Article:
Mr Ken Ofori-Atta — the Finance Minister
Mr Ken Ofori-Atta — the Finance Minister

IMF bemoans govt’s declining revenue

The International Monetary Fund (IMF) has raised issues about the country’s revenue underperformance and asked the government to streamline its policies on tax incentives.


In a statement to the Daily Graphic, the IMF said revenue administration measures had been insufficient to boost revenue collection so far, and that revenue underperformance remained a big challenge to the country’s economic recovery effort.

The IMF has consequently asked the government to not only strengthen its revenue administration but also implement measures to broaden the tax base by streamlining its policies on tax expenditures, incentives, exemptions and holidays.

“We hope that the review of tax expenditures initiated will provide a good basis for developing a clear and time-bound action plan,” the IMF said.

There have been concerns that the government will miss its growth targets due to revenue shortfalls and an IMF forecast of 5.9 per cent gross domestic product (GDP) growth.

This is because provisional fiscal data for the first seven months of the year show that total revenue and grants amounted to GH¢20.8 billion, which is 10.3 per cent of GDP, compared with a target of GH¢24.0 billion or 11.3 per cent of GDP.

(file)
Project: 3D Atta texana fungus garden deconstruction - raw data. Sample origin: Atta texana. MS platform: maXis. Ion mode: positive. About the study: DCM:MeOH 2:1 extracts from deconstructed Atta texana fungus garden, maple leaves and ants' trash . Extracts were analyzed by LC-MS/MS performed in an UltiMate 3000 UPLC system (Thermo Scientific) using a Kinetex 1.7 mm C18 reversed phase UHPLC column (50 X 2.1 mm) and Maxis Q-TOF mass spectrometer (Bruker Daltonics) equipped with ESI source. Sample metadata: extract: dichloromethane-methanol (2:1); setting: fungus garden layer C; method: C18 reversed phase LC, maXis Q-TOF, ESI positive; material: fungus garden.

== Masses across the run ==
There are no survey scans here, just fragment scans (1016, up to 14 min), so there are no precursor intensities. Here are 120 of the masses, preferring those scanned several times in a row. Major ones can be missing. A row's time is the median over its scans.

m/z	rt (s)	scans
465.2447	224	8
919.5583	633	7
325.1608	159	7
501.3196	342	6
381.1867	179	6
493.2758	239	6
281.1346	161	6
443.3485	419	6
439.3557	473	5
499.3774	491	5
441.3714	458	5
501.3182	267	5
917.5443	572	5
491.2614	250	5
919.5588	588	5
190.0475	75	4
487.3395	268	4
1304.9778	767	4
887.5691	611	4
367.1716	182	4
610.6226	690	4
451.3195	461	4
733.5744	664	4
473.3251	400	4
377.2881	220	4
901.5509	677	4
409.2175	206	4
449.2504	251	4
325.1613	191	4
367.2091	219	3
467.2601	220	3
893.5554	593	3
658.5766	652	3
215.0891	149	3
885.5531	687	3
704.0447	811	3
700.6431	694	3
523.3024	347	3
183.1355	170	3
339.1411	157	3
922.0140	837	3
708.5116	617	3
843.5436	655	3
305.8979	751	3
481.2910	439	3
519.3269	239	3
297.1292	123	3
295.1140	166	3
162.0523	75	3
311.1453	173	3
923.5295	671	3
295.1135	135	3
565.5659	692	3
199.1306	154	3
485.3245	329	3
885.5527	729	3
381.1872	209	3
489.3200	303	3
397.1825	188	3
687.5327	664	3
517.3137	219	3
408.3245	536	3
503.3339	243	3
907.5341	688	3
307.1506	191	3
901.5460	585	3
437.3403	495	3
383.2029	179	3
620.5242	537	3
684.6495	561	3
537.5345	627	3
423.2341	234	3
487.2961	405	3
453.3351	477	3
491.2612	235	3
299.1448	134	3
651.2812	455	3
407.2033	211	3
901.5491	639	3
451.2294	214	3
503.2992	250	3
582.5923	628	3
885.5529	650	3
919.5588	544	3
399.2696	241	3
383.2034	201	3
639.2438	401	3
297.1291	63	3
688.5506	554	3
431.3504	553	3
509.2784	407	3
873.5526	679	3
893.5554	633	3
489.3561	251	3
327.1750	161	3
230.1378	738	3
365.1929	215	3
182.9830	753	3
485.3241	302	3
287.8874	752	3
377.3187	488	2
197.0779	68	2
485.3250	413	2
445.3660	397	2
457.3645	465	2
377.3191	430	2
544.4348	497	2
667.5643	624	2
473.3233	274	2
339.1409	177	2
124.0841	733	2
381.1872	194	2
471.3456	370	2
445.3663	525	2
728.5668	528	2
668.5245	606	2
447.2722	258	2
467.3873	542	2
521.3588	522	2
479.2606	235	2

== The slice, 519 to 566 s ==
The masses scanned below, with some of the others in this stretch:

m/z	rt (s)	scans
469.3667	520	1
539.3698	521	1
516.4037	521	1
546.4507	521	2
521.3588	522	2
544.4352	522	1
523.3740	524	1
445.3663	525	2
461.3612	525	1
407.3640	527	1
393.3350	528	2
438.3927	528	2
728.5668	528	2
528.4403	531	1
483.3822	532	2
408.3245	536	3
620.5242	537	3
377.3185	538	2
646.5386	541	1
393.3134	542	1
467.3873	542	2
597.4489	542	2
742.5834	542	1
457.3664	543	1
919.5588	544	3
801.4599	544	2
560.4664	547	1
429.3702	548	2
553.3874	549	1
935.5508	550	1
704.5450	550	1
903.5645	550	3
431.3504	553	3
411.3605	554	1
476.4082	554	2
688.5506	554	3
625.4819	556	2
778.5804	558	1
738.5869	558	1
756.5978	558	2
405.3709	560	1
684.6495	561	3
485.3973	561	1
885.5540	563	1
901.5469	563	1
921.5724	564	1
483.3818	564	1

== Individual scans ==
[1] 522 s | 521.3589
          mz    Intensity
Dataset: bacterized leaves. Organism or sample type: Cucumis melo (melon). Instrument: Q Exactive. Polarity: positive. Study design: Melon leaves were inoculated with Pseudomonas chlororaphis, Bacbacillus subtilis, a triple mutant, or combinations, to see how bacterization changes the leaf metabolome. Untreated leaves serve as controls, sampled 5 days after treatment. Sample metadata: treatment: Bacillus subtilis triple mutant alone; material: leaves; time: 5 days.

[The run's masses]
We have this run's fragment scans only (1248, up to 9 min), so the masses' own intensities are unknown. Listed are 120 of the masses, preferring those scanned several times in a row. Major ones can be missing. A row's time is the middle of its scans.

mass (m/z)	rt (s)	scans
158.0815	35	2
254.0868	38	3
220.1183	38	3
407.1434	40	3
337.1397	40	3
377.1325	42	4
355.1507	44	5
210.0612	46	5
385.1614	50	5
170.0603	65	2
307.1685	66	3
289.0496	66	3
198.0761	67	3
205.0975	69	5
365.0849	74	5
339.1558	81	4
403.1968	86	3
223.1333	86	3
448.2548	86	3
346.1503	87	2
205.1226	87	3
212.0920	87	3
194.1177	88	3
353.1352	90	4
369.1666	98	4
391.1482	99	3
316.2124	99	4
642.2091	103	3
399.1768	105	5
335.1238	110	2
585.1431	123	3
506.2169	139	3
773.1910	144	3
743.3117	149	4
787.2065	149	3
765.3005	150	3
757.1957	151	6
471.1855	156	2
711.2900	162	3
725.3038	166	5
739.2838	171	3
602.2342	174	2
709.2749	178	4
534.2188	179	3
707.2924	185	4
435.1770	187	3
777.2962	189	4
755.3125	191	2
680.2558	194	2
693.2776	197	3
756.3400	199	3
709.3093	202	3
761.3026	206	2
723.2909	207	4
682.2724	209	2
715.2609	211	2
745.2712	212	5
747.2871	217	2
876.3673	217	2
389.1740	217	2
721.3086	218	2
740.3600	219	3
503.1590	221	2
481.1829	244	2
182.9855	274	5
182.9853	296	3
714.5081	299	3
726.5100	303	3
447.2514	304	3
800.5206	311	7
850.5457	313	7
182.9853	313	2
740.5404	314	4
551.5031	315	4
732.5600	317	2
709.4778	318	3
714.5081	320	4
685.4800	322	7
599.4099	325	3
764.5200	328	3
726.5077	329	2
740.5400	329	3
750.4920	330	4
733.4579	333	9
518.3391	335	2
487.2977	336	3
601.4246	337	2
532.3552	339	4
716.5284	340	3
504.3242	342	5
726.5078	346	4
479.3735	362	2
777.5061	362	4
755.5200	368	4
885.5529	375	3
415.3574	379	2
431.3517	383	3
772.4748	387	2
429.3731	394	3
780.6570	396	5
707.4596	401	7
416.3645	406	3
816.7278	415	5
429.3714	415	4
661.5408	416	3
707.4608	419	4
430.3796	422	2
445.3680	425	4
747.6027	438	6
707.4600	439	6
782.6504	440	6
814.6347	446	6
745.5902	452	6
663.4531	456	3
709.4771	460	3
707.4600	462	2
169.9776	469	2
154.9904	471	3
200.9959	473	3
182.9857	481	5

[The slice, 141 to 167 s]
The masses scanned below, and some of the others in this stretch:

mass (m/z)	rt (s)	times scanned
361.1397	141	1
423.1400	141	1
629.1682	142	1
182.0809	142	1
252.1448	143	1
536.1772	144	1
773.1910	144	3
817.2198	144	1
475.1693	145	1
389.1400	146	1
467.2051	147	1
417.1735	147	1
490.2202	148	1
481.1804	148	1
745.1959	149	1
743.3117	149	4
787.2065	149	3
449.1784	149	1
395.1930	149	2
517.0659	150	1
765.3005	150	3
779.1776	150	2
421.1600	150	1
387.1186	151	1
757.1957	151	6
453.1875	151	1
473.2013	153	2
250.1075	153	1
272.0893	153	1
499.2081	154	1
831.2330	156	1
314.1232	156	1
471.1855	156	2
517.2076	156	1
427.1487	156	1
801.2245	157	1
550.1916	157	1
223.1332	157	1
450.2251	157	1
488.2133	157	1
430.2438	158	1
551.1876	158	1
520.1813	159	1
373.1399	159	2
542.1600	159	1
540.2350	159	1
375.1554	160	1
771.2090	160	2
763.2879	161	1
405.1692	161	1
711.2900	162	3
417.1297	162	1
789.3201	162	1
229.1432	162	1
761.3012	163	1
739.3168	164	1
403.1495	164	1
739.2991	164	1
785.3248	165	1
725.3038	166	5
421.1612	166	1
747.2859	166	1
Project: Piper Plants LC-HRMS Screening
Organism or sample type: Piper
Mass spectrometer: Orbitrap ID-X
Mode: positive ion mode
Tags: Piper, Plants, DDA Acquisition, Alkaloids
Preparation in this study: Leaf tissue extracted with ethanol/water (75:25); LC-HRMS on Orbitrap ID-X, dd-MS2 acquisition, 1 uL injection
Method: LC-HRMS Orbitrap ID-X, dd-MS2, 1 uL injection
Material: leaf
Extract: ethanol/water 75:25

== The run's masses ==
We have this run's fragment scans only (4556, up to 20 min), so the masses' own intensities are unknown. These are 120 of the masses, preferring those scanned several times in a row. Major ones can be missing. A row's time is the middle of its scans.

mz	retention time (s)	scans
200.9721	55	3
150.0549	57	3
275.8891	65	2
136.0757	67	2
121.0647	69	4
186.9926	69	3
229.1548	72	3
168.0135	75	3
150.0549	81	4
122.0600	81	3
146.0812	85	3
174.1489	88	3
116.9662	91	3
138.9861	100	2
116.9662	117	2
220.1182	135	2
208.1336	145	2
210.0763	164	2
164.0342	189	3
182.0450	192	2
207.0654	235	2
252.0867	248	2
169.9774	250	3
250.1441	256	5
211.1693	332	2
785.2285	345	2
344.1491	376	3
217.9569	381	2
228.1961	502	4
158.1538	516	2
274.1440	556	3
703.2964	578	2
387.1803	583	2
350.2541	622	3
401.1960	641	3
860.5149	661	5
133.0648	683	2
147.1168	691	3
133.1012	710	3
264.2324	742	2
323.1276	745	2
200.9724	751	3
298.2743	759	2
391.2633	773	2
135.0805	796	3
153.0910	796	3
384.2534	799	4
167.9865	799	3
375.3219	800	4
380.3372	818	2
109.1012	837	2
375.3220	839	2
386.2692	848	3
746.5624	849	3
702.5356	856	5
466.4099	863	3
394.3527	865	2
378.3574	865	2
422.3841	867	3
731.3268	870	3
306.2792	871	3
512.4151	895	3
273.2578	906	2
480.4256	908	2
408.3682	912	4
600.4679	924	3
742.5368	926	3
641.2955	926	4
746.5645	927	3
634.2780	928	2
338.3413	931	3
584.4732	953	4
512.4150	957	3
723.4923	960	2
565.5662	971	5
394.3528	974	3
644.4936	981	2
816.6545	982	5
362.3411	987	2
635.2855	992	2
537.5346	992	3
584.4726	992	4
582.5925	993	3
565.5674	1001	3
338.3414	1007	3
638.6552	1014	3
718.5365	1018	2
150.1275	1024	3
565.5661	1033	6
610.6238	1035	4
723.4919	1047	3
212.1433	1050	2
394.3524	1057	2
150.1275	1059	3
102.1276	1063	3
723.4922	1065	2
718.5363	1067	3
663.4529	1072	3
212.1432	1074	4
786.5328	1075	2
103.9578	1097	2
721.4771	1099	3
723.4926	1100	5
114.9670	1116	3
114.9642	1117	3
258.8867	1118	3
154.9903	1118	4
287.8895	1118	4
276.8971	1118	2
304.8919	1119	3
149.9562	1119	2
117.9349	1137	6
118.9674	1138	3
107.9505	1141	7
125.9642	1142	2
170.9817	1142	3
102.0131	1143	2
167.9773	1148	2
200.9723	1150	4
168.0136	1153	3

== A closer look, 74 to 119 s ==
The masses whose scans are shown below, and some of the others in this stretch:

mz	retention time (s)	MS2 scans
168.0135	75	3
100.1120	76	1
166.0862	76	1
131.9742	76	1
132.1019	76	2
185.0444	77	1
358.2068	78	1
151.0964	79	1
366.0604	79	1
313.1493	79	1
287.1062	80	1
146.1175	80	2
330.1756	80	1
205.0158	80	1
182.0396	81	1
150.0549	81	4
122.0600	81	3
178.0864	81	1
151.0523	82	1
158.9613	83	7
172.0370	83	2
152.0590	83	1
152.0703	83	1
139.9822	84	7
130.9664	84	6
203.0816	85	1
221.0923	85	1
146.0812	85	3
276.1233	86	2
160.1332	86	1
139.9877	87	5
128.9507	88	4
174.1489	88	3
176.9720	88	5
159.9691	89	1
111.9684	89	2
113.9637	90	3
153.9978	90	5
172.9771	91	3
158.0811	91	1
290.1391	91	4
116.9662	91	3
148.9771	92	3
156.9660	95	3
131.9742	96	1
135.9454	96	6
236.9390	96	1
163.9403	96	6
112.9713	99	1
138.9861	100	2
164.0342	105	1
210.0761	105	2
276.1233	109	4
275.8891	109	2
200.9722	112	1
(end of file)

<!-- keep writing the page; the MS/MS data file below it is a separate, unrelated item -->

Revenue and expenditure mismatch

Again, the total expenditures and arrears clearance stand at GH¢28.8 billion, which is 14.3 per cent of GDP, against a target of GH¢32.3 billion, which is also 16.0 per cent of GDP.

The revenue performance has been undermined by low import levels, a slower pace of implementing specific tax measures, revision to tax assessments and a sluggish non-oil real sector.

Tax worries

The worry is that the government abolished some taxes at the beginning of the year and is yet to find innovative ways to re-introduce tax nets and bring in more revenue.

Among the numerous fiscal economic interventions promised and being implemented by the government is the reduction in taxes to ease the high cost of doing business in the country.

Taxes such as the 17.5 per cent Value Added Tax (VAT) on financial services and domestic air tickets were scrapped, while corporate income tax was reduced from 25 to 20 per cent.

 The country’s growth last year slumped to an estimated 3.6 per cent, the lowest level in decades, as an economy that until 2014 was one of Africa’s most dynamic struggled to overcome the impact of lower prices for its gold and oil exports and contained fiscal problems.

However the Director of the African Department at the IMF, Mr Abebe Aemro Selassie, said there still remained more fiscal reforms that needed to be done this year for Ghana to leapfrog.

“I think some fiscal reforms are needed in Ghana to be able to reach the level I think that's going to be necessary, so we look forward to working in the coming months with the government,” he said.

The deficit was a sign of the country’ struggle to tame its national finances with help from a $918 million IMF programme set to end in December 2018, which will be reviewed in early 2019.

It said the support to the country was to bring the government debt on a clearly declining path, which is a key objective of the IMF programme.

“We stand ready to provide technical assistance in this area for the government when requested,” the IMF said.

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